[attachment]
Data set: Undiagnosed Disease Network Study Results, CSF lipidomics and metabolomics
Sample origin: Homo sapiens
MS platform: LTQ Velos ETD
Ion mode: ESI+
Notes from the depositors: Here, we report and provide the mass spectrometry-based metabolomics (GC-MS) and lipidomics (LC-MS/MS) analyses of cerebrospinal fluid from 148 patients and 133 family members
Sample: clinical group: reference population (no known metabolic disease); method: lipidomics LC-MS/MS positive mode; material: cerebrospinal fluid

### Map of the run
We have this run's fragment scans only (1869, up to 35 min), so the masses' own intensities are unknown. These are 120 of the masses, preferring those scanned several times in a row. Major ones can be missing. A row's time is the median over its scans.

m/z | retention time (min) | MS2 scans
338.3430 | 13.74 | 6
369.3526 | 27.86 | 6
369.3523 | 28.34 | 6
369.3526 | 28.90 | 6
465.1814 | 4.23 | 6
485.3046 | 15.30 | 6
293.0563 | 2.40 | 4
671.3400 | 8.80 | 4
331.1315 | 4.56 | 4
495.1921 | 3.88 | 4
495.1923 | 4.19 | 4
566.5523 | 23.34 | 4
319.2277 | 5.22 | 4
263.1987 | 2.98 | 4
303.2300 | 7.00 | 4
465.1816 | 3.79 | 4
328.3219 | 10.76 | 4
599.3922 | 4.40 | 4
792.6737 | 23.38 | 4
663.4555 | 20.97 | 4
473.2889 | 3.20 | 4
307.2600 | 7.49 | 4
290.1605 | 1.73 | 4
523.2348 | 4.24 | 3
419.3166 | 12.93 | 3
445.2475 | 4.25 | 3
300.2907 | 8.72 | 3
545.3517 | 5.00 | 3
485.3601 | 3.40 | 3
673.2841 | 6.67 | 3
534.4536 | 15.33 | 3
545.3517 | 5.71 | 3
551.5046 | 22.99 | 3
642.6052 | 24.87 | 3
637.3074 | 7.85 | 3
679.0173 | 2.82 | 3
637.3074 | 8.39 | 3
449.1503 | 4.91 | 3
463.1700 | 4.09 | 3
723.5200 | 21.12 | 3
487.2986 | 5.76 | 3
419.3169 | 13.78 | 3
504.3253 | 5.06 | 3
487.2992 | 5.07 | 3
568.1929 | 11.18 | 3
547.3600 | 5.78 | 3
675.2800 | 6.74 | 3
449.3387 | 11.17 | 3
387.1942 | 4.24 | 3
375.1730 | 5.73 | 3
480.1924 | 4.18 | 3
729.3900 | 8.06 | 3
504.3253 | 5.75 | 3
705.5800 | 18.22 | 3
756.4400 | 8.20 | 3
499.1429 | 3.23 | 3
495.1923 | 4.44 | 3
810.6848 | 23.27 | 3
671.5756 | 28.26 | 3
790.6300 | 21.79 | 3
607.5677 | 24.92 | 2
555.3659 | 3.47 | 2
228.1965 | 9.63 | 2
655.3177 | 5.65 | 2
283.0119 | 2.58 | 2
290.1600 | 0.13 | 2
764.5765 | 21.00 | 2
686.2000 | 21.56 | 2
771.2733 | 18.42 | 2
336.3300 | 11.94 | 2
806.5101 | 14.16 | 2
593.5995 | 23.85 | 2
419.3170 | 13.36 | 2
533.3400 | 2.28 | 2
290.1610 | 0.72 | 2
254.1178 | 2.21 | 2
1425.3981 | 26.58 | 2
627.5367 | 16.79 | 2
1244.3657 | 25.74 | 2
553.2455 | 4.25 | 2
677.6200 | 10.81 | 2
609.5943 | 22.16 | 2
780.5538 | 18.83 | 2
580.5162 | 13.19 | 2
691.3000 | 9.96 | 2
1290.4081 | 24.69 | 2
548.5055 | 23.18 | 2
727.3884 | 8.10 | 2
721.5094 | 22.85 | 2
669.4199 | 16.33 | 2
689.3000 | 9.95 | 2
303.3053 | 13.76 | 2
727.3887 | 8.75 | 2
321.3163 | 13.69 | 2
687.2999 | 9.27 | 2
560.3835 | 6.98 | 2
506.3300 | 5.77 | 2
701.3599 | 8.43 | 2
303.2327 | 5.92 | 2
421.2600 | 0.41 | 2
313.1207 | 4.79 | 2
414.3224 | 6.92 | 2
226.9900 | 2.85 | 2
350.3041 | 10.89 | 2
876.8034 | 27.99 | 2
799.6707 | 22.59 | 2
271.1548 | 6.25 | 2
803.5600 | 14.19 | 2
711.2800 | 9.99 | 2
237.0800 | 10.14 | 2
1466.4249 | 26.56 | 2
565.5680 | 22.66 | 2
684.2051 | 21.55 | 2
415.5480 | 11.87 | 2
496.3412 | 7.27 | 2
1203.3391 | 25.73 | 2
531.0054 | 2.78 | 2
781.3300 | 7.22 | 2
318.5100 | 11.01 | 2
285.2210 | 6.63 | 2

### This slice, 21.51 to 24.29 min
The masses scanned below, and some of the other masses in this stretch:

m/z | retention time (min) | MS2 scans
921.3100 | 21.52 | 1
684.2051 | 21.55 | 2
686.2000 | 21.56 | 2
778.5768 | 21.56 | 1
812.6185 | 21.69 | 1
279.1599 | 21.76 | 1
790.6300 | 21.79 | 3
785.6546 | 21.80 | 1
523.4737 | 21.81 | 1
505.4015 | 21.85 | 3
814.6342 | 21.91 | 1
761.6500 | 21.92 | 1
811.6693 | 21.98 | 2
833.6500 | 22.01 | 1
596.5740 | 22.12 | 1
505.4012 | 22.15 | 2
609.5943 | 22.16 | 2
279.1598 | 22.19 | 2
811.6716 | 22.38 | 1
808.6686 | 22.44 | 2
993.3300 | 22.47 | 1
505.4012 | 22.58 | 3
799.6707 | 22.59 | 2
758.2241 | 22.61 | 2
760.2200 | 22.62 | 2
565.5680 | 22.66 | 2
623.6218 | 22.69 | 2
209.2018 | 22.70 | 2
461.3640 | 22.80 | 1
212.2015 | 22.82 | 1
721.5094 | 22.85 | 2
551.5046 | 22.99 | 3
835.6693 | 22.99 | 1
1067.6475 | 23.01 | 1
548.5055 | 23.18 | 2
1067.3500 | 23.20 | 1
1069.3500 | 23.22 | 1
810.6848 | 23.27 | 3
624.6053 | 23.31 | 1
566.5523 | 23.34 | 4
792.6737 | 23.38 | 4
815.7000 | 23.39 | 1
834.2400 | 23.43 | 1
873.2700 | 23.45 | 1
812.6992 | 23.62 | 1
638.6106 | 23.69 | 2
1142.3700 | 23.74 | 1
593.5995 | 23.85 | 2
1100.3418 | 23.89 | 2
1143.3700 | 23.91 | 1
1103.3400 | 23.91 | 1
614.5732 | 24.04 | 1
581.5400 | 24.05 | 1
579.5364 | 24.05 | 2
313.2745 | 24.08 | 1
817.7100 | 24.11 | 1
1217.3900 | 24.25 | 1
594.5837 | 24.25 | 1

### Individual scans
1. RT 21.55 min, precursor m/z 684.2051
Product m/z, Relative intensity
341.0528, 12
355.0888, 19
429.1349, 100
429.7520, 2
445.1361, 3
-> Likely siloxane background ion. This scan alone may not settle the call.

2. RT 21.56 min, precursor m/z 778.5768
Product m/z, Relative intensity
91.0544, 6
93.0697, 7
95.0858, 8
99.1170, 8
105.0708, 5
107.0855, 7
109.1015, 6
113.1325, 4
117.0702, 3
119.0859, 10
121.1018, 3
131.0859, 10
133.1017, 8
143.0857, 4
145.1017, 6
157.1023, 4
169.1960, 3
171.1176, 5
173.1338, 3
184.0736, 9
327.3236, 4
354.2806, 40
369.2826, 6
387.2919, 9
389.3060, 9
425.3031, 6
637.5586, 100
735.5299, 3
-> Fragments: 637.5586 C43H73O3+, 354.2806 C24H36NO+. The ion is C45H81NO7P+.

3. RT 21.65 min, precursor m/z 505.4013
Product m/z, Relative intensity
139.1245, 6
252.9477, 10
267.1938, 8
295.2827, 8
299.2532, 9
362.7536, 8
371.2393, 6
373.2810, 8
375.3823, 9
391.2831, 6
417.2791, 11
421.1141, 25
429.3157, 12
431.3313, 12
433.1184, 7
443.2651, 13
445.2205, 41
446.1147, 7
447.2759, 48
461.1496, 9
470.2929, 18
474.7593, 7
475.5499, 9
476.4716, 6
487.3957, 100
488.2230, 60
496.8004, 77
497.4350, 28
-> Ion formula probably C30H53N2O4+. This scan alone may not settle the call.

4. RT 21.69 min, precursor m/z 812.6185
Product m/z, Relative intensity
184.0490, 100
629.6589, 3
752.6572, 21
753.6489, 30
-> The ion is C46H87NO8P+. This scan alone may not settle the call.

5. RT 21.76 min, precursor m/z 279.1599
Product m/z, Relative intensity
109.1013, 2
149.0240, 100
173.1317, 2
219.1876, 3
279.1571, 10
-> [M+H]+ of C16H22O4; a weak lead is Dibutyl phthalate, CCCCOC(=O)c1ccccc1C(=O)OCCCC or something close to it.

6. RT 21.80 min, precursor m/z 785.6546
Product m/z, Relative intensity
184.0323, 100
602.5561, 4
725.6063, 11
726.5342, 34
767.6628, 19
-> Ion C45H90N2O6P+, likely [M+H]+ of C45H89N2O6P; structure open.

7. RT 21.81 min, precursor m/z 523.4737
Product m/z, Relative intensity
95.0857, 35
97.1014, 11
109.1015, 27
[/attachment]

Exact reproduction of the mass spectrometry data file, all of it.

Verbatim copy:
Data set: Undiagnosed Disease Network Study Results, CSF lipidomics and metabolomics
Sample origin: Homo sapiens
MS platform: LTQ Velos ETD
Ion mode: ESI+
Notes from the depositors: Here, we report and provide the mass spectrometry-based metabolomics (GC-MS) and lipidomics (LC-MS/MS) analyses of cerebrospinal fluid from 148 patients and 133 family members
Sample: clinical group: reference population (no known metabolic disease); method: lipidomics LC-MS/MS positive mode; material: cerebrospinal fluid

### Map of the run
We have this run's fragment scans only (1869, up to 35 min), so the masses' own intensities are unknown. These are 120 of the masses, preferring those scanned several times in a row. Major ones can be missing. A row's time is the median over its scans.

m/z | retention time (min) | MS2 scans
338.3430 | 13.74 | 6
369.3526 | 27.86 | 6
369.3523 | 28.34 | 6
369.3526 | 28.90 | 6
465.1814 | 4.23 | 6
485.3046 | 15.30 | 6
293.0563 | 2.40 | 4
671.3400 | 8.80 | 4
331.1315 | 4.56 | 4
495.1921 | 3.88 | 4
495.1923 | 4.19 | 4
566.5523 | 23.34 | 4
319.2277 | 5.22 | 4
263.1987 | 2.98 | 4
303.2300 | 7.00 | 4
465.1816 | 3.79 | 4
328.3219 | 10.76 | 4
599.3922 | 4.40 | 4
792.6737 | 23.38 | 4
663.4555 | 20.97 | 4
473.2889 | 3.20 | 4
307.2600 | 7.49 | 4
290.1605 | 1.73 | 4
523.2348 | 4.24 | 3
419.3166 | 12.93 | 3
445.2475 | 4.25 | 3
300.2907 | 8.72 | 3
545.3517 | 5.00 | 3
485.3601 | 3.40 | 3
673.2841 | 6.67 | 3
534.4536 | 15.33 | 3
545.3517 | 5.71 | 3
551.5046 | 22.99 | 3
642.6052 | 24.87 | 3
637.3074 | 7.85 | 3
679.0173 | 2.82 | 3
637.3074 | 8.39 | 3
449.1503 | 4.91 | 3
463.1700 | 4.09 | 3
723.5200 | 21.12 | 3
487.2986 | 5.76 | 3
419.3169 | 13.78 | 3
504.3253 | 5.06 | 3
487.2992 | 5.07 | 3
568.1929 | 11.18 | 3
547.3600 | 5.78 | 3
675.2800 | 6.74 | 3
449.3387 | 11.17 | 3
387.1942 | 4.24 | 3
375.1730 | 5.73 | 3
480.1924 | 4.18 | 3
729.3900 | 8.06 | 3
504.3253 | 5.75 | 3
705.5800 | 18.22 | 3
756.4400 | 8.20 | 3
499.1429 | 3.23 | 3
495.1923 | 4.44 | 3
810.6848 | 23.27 | 3
671.5756 | 28.26 | 3
790.6300 | 21.79 | 3
607.5677 | 24.92 | 2
555.3659 | 3.47 | 2
228.1965 | 9.63 | 2
655.3177 | 5.65 | 2
283.0119 | 2.58 | 2
290.1600 | 0.13 | 2
764.5765 | 21.00 | 2
686.2000 | 21.56 | 2
771.2733 | 18.42 | 2
336.3300 | 11.94 | 2
806.5101 | 14.16 | 2
593.5995 | 23.85 | 2
419.3170 | 13.36 | 2
533.3400 | 2.28 | 2
290.1610 | 0.72 | 2
254.1178 | 2.21 | 2
1425.3981 | 26.58 | 2
627.5367 | 16.79 | 2
1244.3657 | 25.74 | 2
553.2455 | 4.25 | 2
677.6200 | 10.81 | 2
609.5943 | 22.16 | 2
780.5538 | 18.83 | 2
580.5162 | 13.19 | 2
691.3000 | 9.96 | 2
1290.4081 | 24.69 | 2
548.5055 | 23.18 | 2
727.3884 | 8.10 | 2
721.5094 | 22.85 | 2
669.4199 | 16.33 | 2
689.3000 | 9.95 | 2
303.3053 | 13.76 | 2
727.3887 | 8.75 | 2
321.3163 | 13.69 | 2
687.2999 | 9.27 | 2
560.3835 | 6.98 | 2
506.3300 | 5.77 | 2
701.3599 | 8.43 | 2
303.2327 | 5.92 | 2
421.2600 | 0.41 | 2
313.1207 | 4.79 | 2
414.3224 | 6.92 | 2
226.9900 | 2.85 | 2
350.3041 | 10.89 | 2
876.8034 | 27.99 | 2
799.6707 | 22.59 | 2
271.1548 | 6.25 | 2
803.5600 | 14.19 | 2
711.2800 | 9.99 | 2
237.0800 | 10.14 | 2
1466.4249 | 26.56 | 2
565.5680 | 22.66 | 2
684.2051 | 21.55 | 2
415.5480 | 11.87 | 2
496.3412 | 7.27 | 2
1203.3391 | 25.73 | 2
531.0054 | 2.78 | 2
781.3300 | 7.22 | 2
318.5100 | 11.01 | 2
285.2210 | 6.63 | 2

### This slice, 21.51 to 24.29 min
The masses scanned below, and some of the other masses in this stretch:

m/z | retention time (min) | MS2 scans
921.3100 | 21.52 | 1
684.2051 | 21.55 | 2
686.2000 | 21.56 | 2
778.5768 | 21.56 | 1
812.6185 | 21.69 | 1
279.1599 | 21.76 | 1
790.6300 | 21.79 | 3
785.6546 | 21.80 | 1
523.4737 | 21.81 | 1
505.4015 | 21.85 | 3
814.6342 | 21.91 | 1
761.6500 | 21.92 | 1
811.6693 | 21.98 | 2
833.6500 | 22.01 | 1
596.5740 | 22.12 | 1
505.4012 | 22.15 | 2
609.5943 | 22.16 | 2
279.1598 | 22.19 | 2
811.6716 | 22.38 | 1
808.6686 | 22.44 | 2
993.3300 | 22.47 | 1
505.4012 | 22.58 | 3
799.6707 | 22.59 | 2
758.2241 | 22.61 | 2
760.2200 | 22.62 | 2
565.5680 | 22.66 | 2
623.6218 | 22.69 | 2
209.2018 | 22.70 | 2
461.3640 | 22.80 | 1
212.2015 | 22.82 | 1
721.5094 | 22.85 | 2
551.5046 | 22.99 | 3
835.6693 | 22.99 | 1
1067.6475 | 23.01 | 1
548.5055 | 23.18 | 2
1067.3500 | 23.20 | 1
1069.3500 | 23.22 | 1
810.6848 | 23.27 | 3
624.6053 | 23.31 | 1
566.5523 | 23.34 | 4
792.6737 | 23.38 | 4
815.7000 | 23.39 | 1
834.2400 | 23.43 | 1
873.2700 | 23.45 | 1
812.6992 | 23.62 | 1
638.6106 | 23.69 | 2
1142.3700 | 23.74 | 1
593.5995 | 23.85 | 2
1100.3418 | 23.89 | 2
1143.3700 | 23.91 | 1
1103.3400 | 23.91 | 1
614.5732 | 24.04 | 1
581.5400 | 24.05 | 1
579.5364 | 24.05 | 2
313.2745 | 24.08 | 1
817.7100 | 24.11 | 1
1217.3900 | 24.25 | 1
594.5837 | 24.25 | 1

### Individual scans
1. RT 21.55 min, precursor m/z 684.2051
Product m/z, Relative intensity
341.0528, 12
355.0888, 19
429.1349, 100
429.7520, 2
445.1361, 3
-> Likely siloxane background ion. This scan alone may not settle the call.

2. RT 21.56 min, precursor m/z 778.5768
Product m/z, Relative intensity
91.0544, 6
93.0697, 7
95.0858, 8
99.1170, 8
105.0708, 5
107.0855, 7
109.1015, 6
113.1325, 4
117.0702, 3
119.0859, 10
121.1018, 3
131.0859, 10
133.1017, 8
143.0857, 4
145.1017, 6
157.1023, 4
169.1960, 3
171.1176, 5
173.1338, 3
184.0736, 9
327.3236, 4
354.2806, 40
369.2826, 6
387.2919, 9
389.3060, 9
425.3031, 6
637.5586, 100
735.5299, 3
-> Fragments: 637.5586 C43H73O3+, 354.2806 C24H36NO+. The ion is C45H81NO7P+.

3. RT 21.65 min, precursor m/z 505.4013
Product m/z, Relative intensity
139.1245, 6
252.9477, 10
267.1938, 8
295.2827, 8
299.2532, 9
362.7536, 8
371.2393, 6
373.2810, 8
375.3823, 9
391.2831, 6
417.2791, 11
421.1141, 25
429.3157, 12
431.3313, 12
433.1184, 7
443.2651, 13
445.2205, 41
446.1147, 7
447.2759, 48
461.1496, 9
470.2929, 18
474.7593, 7
475.5499, 9
476.4716, 6
487.3957, 100
488.2230, 60
496.8004, 77
497.4350, 28
-> Ion formula probably C30H53N2O4+. This scan alone may not settle the call.

4. RT 21.69 min, precursor m/z 812.6185
Product m/z, Relative intensity
184.0490, 100
629.6589, 3
752.6572, 21
753.6489, 30
-> The ion is C46H87NO8P+. This scan alone may not settle the call.

5. RT 21.76 min, precursor m/z 279.1599
Product m/z, Relative intensity
109.1013, 2
149.0240, 100
173.1317, 2
219.1876, 3
279.1571, 10
-> [M+H]+ of C16H22O4; a weak lead is Dibutyl phthalate, CCCCOC(=O)c1ccccc1C(=O)OCCCC or something close to it.

6. RT 21.80 min, precursor m/z 785.6546
Product m/z, Relative intensity
184.0323, 100
602.5561, 4
725.6063, 11
726.5342, 34
767.6628, 19
-> Ion C45H90N2O6P+, likely [M+H]+ of C45H89N2O6P; structure open.

7. RT 21.81 min, precursor m/z 523.4737
Product m/z, Relative intensity
95.0857, 35
97.1014, 11
109.1015, 27